While people risk is often used to refer to human risks such as negligence, fraud, and theft, consider people risk as applying risk management principles to protecting people as a key asset. As such, PRM is the process of taking the necessary steps to identify, assess, and mitigate risks to and by personnel and responding effectively when an incident occurs.
A large body of work has been developed over the past two decades around Travel Risk Management (TRM) to protect people when they are on business travel—first with the Travel Risk Management Maturity Model (TRM3) and now with the anticipated release of the ISO 31030 Travel Risk Management – Guidance for Organizations publication.
Using a similar framework, essential elements of a PRM program would consist of 10 key process areas (KPAs):
1. Policy and Procedures: The infrastructure supporting policy and procedure development, implementation, and continuous improvement. Individual procedures such as SOPs are addressed in each KPA.
2. Training: Ensuring personnel have the necessary skills to comply and conform to program policy and procedure. Individual training items are assessed in their relevant KPAs.
3. Risk Assessment: A consistent, documented methodology for evaluating risk provided as input for the overall risk-based decision process.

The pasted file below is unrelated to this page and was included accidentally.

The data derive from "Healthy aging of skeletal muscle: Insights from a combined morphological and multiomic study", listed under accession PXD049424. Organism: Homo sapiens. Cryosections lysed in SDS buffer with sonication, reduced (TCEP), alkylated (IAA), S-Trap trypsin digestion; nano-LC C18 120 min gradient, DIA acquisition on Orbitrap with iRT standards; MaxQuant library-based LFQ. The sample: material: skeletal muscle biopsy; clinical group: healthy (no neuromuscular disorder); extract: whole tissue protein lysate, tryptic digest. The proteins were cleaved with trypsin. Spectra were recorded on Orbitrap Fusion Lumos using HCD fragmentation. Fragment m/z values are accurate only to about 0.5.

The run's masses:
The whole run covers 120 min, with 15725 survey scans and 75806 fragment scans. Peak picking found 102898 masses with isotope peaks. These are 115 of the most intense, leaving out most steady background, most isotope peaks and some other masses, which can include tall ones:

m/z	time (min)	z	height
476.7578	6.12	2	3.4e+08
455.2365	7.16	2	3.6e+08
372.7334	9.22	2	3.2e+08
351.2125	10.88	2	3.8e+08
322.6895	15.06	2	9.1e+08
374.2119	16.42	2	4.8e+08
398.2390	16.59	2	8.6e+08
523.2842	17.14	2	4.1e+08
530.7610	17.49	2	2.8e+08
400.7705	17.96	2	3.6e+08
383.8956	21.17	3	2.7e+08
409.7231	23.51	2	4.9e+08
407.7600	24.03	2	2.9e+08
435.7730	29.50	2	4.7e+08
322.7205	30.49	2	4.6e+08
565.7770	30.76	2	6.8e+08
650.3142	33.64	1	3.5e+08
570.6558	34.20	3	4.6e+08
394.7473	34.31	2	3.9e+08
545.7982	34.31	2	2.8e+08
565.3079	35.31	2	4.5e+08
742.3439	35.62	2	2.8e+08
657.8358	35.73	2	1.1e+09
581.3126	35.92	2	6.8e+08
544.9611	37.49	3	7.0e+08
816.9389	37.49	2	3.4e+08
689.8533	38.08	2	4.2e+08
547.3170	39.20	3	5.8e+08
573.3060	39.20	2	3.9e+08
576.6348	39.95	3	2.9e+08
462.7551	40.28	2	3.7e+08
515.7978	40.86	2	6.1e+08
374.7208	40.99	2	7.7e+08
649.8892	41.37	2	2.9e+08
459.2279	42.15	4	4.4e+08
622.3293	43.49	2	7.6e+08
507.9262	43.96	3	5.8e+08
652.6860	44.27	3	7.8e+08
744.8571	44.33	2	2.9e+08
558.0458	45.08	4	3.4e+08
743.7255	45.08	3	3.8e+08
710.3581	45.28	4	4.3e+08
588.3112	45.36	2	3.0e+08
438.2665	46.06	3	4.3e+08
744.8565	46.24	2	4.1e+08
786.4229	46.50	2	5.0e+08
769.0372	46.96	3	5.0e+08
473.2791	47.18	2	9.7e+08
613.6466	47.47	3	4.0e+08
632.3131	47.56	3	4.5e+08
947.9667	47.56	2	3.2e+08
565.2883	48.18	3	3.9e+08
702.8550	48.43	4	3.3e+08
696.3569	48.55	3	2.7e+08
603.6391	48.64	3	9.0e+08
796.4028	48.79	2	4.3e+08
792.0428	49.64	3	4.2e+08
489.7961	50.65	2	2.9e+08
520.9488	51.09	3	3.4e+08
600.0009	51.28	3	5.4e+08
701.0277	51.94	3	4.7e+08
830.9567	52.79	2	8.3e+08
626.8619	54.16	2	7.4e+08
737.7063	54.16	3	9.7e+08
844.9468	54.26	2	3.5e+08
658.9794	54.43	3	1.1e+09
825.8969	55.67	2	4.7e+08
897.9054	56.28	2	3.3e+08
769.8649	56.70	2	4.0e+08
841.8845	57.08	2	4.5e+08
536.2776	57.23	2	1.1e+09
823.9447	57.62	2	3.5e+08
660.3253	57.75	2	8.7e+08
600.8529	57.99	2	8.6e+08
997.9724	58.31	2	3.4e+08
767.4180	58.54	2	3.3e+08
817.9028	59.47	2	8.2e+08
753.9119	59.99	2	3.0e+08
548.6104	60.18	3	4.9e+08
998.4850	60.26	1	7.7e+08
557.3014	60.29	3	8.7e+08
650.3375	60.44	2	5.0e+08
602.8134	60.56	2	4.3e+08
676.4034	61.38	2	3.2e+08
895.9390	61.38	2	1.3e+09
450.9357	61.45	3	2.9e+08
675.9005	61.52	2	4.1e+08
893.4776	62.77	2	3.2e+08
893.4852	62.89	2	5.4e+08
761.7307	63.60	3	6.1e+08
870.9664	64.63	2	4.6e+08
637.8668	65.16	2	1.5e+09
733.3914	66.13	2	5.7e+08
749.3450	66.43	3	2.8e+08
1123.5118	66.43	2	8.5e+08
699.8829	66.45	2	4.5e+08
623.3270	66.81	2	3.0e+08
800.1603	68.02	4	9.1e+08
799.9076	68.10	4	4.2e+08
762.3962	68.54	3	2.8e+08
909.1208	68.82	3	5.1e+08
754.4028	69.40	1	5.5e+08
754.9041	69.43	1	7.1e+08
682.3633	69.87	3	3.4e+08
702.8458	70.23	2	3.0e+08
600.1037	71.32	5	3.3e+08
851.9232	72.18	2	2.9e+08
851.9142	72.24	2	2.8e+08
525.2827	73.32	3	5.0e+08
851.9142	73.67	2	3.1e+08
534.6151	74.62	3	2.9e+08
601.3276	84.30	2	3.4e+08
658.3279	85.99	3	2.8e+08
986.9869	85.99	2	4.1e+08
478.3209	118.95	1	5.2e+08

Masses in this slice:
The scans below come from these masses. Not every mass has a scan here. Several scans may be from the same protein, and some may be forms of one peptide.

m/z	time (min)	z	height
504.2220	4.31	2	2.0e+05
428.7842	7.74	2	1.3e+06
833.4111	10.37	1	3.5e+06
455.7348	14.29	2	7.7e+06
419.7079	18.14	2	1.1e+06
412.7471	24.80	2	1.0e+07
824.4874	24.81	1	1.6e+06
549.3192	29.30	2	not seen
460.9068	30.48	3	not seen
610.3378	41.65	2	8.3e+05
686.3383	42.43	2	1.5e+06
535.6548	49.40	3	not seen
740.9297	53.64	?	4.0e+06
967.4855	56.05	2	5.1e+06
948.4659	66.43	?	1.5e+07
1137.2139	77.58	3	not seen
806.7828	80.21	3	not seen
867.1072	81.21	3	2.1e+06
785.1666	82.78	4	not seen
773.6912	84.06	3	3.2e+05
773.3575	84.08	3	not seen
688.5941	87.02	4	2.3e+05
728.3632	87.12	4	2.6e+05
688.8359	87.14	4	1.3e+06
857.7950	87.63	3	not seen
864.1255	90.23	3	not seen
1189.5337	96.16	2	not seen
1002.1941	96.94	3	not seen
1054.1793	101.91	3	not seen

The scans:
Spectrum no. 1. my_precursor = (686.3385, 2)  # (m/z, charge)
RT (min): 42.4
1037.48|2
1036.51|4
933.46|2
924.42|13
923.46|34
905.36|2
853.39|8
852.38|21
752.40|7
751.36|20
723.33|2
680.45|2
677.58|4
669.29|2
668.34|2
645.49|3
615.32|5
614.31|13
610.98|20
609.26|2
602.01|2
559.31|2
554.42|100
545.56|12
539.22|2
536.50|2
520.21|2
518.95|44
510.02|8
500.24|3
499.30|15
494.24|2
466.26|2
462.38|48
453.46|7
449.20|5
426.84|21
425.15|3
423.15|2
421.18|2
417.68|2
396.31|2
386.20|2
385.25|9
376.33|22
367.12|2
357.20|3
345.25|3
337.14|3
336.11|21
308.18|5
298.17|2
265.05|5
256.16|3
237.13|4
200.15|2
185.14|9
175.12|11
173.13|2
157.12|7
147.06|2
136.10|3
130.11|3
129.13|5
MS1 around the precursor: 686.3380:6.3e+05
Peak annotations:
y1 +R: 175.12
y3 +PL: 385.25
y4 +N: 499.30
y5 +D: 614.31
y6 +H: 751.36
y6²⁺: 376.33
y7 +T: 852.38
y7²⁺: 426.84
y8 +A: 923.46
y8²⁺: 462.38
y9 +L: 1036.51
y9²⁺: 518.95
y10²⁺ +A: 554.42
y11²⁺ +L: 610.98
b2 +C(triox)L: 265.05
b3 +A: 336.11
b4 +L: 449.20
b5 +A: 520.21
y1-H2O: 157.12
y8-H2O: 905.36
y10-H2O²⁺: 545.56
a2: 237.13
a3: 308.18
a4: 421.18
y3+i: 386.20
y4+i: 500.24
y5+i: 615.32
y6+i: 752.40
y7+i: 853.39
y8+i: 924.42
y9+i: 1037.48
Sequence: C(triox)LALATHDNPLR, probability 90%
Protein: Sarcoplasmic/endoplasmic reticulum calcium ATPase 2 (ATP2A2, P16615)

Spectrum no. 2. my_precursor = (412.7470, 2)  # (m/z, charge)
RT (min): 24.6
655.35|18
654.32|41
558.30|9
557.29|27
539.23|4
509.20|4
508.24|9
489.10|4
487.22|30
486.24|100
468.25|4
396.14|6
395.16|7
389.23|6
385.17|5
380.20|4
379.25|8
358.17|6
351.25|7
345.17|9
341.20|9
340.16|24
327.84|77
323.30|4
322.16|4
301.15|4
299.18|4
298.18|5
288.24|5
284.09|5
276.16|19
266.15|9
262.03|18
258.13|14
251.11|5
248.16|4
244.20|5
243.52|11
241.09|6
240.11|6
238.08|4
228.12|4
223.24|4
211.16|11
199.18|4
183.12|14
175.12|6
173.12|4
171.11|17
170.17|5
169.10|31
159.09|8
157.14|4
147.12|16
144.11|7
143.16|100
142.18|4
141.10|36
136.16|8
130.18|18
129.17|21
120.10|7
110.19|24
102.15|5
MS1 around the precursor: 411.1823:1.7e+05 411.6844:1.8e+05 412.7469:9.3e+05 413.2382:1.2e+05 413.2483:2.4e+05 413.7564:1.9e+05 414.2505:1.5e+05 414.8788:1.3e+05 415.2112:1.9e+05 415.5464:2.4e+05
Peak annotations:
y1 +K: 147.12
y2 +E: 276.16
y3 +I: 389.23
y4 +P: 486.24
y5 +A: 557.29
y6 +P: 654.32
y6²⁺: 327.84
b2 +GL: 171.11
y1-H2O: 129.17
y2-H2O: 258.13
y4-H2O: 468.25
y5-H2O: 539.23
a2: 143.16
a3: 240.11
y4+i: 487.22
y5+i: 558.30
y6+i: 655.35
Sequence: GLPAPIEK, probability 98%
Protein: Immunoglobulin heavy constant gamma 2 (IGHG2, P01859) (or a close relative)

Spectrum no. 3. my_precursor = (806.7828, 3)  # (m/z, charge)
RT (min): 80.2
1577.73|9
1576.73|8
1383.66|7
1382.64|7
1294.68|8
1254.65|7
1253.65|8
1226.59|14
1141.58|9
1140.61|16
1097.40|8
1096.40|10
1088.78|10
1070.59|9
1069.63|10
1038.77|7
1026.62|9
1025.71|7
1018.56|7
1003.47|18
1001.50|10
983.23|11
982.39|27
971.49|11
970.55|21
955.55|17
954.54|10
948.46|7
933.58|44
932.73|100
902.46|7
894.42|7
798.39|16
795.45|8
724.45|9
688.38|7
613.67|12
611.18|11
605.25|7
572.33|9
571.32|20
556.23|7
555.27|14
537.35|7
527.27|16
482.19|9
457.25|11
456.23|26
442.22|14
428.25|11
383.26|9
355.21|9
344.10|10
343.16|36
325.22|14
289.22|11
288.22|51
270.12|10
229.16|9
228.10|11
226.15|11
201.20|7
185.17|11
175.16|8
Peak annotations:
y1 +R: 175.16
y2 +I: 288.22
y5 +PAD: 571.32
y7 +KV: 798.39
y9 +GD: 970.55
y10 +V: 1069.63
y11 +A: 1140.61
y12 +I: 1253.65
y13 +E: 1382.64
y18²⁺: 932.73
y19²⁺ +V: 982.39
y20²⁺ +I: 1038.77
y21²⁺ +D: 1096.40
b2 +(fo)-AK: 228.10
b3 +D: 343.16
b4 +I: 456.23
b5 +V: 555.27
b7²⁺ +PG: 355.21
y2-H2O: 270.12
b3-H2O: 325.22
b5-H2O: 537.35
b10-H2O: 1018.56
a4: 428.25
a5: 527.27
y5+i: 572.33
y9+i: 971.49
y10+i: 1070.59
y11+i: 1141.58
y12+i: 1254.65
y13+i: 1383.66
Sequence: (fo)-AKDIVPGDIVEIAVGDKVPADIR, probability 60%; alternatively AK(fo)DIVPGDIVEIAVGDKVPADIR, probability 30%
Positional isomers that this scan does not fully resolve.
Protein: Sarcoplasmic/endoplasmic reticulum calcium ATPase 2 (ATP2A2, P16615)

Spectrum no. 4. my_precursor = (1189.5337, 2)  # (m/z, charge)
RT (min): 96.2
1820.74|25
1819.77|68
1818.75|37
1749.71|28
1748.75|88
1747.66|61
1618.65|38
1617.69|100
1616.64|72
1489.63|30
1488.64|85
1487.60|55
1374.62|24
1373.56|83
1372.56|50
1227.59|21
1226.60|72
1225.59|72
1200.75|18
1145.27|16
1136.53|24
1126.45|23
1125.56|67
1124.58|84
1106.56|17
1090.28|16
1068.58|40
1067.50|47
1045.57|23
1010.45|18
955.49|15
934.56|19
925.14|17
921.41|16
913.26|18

4. Risk Disclosure: Information derived from the risk assessment analysis to ensure all those potentially affected understand the risk.
5. Risk Mitigation: Strategies and solutions that will result in a level of risk that is acceptable to all stakeholders.
6. Risk Monitoring: Continuous monitoring of potential threats or incidents affecting personnel and providing them with an easy-to-use process for reporting problems and accessing assistance.
7. Response & Recovery: Respond proactively to avoid or mitigate loss and return to business as usual (BAU) within the desired timeframe. This will typically involve location awareness of personnel, proactive threat monitoring, wellness checks, engaging protective measures and life safety procedures.
8. Notification: Ensures the appropriate people are informed of any relevant personnel risk information and addresses internal/external communications such as stakeholder notifications, escalations, and information requests.